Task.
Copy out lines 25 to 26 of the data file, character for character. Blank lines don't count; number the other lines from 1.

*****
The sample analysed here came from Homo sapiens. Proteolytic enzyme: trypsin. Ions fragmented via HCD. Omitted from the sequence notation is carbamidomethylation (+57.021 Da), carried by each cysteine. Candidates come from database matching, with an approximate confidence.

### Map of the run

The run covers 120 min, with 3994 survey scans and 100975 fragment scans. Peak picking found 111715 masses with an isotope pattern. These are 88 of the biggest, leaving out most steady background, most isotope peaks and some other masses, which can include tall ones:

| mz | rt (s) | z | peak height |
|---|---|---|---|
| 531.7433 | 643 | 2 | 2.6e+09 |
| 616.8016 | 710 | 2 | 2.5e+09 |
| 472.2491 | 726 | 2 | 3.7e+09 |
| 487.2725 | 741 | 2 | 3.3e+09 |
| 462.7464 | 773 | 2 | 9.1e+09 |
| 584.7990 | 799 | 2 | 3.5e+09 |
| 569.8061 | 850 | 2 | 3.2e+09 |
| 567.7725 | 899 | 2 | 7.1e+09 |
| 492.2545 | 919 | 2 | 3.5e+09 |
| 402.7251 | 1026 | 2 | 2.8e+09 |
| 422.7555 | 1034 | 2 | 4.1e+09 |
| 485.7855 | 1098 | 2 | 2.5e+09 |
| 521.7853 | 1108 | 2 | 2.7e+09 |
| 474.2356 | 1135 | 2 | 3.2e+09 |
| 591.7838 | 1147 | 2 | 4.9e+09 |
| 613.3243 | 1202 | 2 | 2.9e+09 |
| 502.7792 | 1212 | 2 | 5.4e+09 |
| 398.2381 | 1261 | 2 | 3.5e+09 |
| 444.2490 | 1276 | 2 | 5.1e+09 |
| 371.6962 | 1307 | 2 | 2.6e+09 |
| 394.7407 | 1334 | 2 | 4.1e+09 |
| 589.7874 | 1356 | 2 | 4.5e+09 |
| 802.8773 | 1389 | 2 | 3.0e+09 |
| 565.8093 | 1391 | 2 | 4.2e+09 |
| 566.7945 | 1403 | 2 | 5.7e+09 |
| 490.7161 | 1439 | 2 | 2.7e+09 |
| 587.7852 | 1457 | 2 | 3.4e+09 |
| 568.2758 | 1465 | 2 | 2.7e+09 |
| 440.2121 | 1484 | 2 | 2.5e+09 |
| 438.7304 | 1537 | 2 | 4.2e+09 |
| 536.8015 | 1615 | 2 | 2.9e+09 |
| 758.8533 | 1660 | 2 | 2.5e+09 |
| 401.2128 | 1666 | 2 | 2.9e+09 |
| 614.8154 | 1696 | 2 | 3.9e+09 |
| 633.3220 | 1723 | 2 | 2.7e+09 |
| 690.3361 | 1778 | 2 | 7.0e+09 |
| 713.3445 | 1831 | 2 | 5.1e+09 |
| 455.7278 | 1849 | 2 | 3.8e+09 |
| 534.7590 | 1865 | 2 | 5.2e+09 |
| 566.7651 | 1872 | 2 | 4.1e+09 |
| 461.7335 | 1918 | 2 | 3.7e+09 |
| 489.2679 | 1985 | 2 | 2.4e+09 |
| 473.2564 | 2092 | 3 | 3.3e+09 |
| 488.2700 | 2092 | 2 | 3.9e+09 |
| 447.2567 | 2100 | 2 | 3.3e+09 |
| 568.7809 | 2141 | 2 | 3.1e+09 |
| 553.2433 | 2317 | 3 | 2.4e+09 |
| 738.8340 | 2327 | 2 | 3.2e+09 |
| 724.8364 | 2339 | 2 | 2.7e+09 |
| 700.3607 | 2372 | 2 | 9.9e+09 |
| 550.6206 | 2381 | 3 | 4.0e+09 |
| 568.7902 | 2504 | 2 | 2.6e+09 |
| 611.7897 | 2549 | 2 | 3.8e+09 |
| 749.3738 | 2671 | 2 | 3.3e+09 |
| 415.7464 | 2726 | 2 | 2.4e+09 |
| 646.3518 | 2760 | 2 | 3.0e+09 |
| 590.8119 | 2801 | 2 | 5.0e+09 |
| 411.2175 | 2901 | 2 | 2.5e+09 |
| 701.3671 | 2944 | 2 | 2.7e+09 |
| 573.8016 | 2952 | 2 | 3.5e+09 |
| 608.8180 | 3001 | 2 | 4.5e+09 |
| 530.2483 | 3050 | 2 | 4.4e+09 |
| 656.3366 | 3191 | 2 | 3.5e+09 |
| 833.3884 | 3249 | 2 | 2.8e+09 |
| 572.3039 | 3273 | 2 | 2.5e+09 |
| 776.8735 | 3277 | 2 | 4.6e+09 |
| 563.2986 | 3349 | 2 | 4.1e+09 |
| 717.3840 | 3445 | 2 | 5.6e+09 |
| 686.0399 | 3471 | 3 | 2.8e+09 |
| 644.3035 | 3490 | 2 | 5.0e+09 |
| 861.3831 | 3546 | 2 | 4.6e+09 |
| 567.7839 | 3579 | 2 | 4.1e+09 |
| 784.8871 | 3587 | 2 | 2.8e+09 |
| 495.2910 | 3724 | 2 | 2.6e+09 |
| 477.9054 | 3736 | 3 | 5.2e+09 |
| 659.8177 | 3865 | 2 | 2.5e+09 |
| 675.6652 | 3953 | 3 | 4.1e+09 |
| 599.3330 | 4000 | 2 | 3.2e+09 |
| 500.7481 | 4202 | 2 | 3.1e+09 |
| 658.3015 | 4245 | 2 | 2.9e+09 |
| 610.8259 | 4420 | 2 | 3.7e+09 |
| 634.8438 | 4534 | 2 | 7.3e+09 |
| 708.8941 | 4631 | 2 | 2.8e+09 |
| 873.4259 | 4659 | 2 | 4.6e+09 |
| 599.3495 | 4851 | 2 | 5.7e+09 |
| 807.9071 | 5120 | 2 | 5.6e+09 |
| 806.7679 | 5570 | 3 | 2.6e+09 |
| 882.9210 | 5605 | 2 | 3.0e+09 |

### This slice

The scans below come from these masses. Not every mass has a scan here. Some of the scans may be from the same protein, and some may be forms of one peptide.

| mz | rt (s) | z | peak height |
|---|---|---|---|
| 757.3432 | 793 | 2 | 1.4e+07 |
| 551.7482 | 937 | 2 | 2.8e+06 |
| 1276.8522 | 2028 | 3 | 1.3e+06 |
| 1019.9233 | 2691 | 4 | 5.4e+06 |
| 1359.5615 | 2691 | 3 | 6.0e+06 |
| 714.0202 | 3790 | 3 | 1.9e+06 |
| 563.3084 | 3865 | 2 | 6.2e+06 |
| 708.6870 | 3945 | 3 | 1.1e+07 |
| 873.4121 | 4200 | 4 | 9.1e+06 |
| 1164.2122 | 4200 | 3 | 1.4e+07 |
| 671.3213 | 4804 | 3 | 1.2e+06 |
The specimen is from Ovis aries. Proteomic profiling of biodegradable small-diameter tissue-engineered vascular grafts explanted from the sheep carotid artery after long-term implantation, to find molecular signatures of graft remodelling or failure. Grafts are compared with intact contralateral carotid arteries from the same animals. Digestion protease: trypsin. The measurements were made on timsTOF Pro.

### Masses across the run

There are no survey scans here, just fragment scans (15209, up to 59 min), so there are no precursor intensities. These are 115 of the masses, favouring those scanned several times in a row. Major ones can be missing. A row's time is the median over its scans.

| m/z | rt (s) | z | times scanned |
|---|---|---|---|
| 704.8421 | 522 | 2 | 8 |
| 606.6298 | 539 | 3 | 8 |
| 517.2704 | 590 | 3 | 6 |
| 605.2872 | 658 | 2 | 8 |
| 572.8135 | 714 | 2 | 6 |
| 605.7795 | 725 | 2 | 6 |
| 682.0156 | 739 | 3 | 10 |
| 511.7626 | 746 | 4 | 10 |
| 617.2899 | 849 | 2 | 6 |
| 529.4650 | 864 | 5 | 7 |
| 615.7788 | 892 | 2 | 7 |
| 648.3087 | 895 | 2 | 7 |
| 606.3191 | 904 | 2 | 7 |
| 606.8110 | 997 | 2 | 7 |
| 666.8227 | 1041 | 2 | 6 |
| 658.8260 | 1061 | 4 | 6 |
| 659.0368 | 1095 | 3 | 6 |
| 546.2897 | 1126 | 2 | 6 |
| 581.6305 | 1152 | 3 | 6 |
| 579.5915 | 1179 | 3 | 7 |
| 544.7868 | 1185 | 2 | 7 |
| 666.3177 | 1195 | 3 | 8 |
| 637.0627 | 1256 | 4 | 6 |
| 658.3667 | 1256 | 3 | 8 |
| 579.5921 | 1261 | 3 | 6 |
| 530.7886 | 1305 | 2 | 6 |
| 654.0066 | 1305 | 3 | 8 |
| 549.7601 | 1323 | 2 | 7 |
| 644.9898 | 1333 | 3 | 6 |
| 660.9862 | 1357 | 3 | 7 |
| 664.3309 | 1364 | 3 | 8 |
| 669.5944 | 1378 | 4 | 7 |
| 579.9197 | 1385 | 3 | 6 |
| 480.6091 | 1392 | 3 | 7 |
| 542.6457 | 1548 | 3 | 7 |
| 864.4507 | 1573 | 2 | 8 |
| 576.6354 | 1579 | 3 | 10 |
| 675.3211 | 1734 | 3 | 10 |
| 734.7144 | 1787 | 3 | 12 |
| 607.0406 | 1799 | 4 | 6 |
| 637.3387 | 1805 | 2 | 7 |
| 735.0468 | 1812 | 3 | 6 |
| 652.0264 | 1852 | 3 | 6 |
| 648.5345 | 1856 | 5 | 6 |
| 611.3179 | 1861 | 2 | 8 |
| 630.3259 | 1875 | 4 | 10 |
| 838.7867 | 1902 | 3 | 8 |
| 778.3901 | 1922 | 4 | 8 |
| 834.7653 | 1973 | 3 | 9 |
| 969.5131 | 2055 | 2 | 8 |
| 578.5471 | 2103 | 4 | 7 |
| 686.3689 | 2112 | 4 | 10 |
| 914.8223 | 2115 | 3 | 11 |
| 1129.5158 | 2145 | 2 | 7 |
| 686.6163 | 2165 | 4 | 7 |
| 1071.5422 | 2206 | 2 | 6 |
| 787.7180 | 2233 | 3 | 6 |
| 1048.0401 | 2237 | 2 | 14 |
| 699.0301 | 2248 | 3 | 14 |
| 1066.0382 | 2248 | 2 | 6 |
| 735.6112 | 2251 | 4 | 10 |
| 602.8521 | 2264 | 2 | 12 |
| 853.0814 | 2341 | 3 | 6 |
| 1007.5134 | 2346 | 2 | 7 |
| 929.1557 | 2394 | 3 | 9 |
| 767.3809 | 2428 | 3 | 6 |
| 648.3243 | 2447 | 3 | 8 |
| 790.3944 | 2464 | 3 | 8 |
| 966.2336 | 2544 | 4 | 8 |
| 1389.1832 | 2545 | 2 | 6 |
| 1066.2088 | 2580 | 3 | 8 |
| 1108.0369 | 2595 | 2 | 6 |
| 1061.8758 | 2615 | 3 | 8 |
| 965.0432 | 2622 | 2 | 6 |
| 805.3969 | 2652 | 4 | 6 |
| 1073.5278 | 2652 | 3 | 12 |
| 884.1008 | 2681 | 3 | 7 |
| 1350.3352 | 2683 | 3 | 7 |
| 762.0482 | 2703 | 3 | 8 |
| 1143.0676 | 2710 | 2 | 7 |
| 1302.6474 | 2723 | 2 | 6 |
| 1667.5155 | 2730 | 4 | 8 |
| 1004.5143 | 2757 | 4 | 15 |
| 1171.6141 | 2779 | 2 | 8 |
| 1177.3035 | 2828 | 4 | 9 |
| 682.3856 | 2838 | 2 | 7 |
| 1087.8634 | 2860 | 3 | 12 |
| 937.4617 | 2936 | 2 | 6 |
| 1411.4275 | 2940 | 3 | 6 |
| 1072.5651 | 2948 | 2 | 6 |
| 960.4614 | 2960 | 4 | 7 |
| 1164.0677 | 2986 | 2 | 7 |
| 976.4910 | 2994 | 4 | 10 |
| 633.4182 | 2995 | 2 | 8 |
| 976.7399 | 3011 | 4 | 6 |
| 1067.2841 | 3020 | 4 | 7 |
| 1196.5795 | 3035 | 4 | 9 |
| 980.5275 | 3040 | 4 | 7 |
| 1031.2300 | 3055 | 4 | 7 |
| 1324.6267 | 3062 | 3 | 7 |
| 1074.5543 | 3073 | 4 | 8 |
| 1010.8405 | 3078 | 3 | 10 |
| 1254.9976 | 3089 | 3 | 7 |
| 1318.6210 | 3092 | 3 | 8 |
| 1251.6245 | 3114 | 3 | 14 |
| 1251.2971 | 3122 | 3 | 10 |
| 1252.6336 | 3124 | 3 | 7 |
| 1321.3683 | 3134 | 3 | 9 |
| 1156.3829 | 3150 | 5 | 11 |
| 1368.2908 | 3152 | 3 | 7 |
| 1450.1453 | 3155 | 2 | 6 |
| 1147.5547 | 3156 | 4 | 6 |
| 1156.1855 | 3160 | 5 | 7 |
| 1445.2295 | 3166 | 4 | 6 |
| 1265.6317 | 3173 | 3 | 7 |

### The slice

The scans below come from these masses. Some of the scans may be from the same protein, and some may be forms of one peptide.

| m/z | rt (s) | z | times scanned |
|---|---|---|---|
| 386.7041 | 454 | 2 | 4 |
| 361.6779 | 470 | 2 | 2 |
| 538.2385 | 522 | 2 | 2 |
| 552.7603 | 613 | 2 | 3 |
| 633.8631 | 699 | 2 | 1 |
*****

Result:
| 371.6962 | 1307 | 2 | 2.6e+09 |
| 394.7407 | 1334 | 2 | 4.1e+09 |